The plot itself was pretty basic, and not just the interuption of everyone's life stories, but the detailed descriptions of weaponary, didn't allow the story to flow as easily as it could of, it tended towards being clunky. Also the ending seemed to be dispraportionally happy to the events leading up to it, including the big finale. There was no sadness just a great sense of having beaten the regime when, in my opinion, they hadn't actually done that much to even harm the regime really.

The one thing I did like about the book though, was the references to other famous dystopian novels, there was a nod to George Orwell's Winston Smith from 1984, and a part where Lisa asks Ofelia whether or not her name is in the style of Margaret Atwood's the Handmaid's Tale (in which the handmaids took the name of their commander and put 'Of' in front of it to give them their name, the main character is therefore Offred).

Thursday, 11 April 2013

Book: The Selection by Kiera Cass

And the Selection Novella: The Prince.

It may surprise you to know that I have read a book (and its related novella) that is not a fantasy novel (though I also re-read the Other Boleyn Girl). This book is a dystopia, though one that is not nearly so depressing as some dystopias I have read (1984 and Never Let Me Go being two of the most depressing).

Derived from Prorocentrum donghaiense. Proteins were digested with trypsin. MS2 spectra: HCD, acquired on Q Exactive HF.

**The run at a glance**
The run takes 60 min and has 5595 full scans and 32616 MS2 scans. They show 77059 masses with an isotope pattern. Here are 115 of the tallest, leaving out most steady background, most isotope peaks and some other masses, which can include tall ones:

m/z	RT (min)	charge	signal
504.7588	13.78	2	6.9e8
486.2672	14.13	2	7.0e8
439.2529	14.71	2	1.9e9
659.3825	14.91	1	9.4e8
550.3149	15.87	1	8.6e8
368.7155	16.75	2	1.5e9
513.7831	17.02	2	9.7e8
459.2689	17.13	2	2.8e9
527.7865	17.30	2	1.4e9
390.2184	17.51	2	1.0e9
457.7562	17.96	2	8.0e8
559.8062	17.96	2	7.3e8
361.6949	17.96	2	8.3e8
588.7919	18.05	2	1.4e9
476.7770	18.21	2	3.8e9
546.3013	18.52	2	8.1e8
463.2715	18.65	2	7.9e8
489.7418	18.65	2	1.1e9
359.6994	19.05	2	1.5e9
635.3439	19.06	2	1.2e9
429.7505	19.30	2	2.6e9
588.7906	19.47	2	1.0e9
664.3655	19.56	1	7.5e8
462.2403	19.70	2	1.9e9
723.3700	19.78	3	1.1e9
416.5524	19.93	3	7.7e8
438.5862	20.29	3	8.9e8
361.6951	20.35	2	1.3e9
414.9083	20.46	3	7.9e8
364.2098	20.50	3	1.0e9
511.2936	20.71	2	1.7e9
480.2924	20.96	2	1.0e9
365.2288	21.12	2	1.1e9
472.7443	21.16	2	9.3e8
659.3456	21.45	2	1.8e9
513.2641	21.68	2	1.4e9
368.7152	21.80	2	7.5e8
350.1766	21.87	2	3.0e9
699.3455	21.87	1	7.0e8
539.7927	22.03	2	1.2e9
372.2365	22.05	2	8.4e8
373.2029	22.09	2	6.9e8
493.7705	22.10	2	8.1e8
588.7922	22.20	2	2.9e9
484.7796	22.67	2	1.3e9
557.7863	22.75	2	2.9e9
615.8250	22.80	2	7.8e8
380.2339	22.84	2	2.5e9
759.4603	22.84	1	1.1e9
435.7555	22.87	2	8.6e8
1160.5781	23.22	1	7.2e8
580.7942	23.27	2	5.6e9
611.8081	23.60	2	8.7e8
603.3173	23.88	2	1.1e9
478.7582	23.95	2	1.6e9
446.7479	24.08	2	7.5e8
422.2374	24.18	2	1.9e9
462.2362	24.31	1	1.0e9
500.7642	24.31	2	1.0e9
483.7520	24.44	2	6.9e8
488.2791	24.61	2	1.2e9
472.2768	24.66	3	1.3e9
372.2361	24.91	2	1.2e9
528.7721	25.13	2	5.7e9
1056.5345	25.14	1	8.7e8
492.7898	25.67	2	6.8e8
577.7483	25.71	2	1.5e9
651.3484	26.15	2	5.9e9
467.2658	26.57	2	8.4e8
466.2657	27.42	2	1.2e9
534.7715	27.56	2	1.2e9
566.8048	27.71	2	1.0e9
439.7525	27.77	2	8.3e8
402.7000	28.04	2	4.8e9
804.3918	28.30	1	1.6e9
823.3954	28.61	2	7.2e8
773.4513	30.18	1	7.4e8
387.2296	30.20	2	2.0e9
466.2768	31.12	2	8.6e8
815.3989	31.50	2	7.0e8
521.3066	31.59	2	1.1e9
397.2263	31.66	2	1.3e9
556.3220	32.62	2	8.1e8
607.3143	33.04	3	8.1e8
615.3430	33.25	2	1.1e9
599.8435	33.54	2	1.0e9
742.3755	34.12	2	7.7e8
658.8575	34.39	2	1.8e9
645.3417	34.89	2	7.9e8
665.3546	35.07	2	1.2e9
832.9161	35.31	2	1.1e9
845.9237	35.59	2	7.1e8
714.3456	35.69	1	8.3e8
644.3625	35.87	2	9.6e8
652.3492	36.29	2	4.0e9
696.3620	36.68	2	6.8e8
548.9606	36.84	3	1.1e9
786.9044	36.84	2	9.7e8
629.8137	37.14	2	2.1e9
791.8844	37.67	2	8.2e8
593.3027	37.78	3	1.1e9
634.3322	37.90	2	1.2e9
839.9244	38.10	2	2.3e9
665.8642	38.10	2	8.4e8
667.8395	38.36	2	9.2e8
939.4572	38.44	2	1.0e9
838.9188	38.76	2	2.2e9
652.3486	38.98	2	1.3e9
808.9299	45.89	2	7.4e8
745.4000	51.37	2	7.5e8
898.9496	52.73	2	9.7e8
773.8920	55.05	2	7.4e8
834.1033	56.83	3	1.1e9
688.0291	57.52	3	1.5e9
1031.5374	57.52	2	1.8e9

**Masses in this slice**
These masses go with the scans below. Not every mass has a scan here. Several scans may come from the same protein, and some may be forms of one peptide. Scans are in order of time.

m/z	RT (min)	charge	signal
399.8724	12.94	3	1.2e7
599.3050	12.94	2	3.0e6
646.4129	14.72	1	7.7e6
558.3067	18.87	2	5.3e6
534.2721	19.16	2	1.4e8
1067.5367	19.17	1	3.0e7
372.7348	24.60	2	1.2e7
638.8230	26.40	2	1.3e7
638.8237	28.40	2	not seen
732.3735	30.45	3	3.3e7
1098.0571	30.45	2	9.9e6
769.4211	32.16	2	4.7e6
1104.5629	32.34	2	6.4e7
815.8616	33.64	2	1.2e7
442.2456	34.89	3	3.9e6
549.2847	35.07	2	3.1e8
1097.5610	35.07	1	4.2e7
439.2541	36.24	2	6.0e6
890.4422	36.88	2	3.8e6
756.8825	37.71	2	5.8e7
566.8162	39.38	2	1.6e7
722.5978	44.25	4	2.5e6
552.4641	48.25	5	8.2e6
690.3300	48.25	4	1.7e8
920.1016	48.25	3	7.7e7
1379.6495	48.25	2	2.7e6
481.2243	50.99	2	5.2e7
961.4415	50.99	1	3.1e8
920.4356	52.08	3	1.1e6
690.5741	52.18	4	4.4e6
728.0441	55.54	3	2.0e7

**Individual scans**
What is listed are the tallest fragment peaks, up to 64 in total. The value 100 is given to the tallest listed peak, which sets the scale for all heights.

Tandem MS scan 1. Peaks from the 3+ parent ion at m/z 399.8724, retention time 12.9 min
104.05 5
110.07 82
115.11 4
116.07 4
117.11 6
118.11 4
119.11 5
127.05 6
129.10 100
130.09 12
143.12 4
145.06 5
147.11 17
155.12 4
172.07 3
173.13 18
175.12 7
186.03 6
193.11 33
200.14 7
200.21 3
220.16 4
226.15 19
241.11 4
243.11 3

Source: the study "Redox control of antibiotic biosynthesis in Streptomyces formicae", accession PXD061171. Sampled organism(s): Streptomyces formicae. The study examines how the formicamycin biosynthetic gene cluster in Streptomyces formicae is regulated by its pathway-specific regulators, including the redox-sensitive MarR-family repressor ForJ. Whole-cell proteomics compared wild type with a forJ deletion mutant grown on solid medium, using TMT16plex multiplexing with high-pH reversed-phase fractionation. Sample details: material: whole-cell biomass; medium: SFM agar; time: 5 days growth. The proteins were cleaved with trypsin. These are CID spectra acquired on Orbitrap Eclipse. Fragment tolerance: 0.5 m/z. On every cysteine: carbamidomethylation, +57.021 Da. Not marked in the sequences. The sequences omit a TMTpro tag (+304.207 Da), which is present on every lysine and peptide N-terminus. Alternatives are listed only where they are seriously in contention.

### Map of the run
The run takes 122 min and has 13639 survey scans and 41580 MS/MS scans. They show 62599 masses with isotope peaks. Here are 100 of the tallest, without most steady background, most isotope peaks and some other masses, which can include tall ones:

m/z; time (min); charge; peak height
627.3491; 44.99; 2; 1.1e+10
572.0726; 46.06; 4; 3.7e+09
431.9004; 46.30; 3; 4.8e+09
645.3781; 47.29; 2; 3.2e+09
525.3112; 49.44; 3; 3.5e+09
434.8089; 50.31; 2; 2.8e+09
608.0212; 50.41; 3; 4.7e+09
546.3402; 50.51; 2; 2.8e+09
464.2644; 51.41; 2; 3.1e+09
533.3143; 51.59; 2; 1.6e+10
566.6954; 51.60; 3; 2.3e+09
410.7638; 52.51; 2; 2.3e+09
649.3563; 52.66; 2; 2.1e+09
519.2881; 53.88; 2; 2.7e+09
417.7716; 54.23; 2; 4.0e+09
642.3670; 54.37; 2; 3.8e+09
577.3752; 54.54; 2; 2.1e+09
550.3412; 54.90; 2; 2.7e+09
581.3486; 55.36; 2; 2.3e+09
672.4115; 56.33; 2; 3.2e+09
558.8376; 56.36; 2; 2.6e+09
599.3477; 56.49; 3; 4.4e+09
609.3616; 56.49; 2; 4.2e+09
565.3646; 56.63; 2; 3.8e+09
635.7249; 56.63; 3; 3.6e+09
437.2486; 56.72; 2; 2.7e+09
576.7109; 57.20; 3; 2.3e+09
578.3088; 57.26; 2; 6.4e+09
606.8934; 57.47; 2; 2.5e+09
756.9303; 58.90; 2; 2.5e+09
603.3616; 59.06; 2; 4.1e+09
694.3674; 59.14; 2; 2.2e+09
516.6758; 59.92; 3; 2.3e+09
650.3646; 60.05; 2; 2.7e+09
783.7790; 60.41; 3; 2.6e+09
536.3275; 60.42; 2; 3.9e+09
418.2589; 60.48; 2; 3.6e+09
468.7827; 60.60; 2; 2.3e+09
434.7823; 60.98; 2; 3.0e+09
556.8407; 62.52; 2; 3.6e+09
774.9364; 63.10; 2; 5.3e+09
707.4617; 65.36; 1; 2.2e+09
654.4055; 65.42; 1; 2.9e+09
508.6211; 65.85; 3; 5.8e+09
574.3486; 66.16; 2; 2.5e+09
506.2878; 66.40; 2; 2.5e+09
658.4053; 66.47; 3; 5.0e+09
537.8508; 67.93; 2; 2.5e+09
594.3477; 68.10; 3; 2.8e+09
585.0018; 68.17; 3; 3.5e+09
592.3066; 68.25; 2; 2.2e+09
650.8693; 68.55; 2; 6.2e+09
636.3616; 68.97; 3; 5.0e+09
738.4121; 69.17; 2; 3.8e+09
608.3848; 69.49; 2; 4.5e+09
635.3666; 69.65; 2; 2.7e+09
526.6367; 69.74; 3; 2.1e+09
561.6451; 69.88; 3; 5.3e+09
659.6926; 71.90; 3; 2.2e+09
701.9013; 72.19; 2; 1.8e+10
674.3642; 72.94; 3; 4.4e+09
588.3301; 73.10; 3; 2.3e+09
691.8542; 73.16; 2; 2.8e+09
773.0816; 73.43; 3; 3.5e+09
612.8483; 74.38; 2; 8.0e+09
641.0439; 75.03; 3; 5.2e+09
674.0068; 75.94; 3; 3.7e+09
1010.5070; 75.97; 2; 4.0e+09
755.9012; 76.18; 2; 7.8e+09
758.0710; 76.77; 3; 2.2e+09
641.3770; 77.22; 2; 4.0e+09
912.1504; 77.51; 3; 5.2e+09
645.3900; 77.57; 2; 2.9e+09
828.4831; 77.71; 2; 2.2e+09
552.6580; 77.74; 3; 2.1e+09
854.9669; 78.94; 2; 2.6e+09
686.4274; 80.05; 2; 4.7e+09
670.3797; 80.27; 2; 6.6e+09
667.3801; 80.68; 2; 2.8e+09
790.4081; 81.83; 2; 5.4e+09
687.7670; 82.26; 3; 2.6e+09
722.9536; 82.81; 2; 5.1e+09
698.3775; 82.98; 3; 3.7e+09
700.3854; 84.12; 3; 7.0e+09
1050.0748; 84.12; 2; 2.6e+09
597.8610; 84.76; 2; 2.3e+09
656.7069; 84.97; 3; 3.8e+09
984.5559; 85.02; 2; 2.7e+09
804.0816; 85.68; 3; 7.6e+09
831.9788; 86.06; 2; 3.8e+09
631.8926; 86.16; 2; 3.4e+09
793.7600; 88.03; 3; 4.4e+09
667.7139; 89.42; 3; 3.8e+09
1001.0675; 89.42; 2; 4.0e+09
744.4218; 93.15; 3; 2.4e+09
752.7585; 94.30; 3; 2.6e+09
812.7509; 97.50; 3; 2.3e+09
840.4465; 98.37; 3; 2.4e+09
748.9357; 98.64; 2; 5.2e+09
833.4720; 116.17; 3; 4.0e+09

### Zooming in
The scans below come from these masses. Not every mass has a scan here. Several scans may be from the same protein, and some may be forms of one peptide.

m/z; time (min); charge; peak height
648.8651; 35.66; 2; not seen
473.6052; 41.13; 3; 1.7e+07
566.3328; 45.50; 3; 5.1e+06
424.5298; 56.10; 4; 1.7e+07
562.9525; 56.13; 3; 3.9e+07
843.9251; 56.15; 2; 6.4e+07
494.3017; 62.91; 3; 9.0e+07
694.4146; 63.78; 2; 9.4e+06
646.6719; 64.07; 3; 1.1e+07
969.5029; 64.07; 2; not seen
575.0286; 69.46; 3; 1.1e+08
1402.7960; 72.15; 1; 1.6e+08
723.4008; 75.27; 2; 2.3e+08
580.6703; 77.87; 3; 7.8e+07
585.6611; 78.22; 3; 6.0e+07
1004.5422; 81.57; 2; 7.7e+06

I saw that this book is described as being in between the Hunger Games and the TV show The Bachelor, and I must admit that that description is correct in my mind. It is set 300 years in the future, not that you would know as many of the things mentioned are the same as today, and there is a caste system in place which is highly restrictive. Royalty has been reestablished all over the world, and there is a reality tv-like contest that results in a bride for a country's Prince. America (the name of the main character) is picked for this show and meets Maxon, and trys to forget her previous love, Aspen.

Like Katniss in the Hunger Games, America has the right amount of confused feelings towards the men in her life and what to do about them, and it is something that I am sure every teenage girl can relate to! But, though a lot of the focus is on the dresses and the nice food/parties, there is an underlying sense that everything is not well in the country, and that there are many more dangers than America knows about, and that definately adds another depth to the story.

The novella, the Prince, demonstrates the unfairness of the system for the Royal children, which is unusual in a dystopia as protagonists tend to be low down the scale, but I found that it in no way detracts from Maxon's character and how he comes accross in the Selection itself.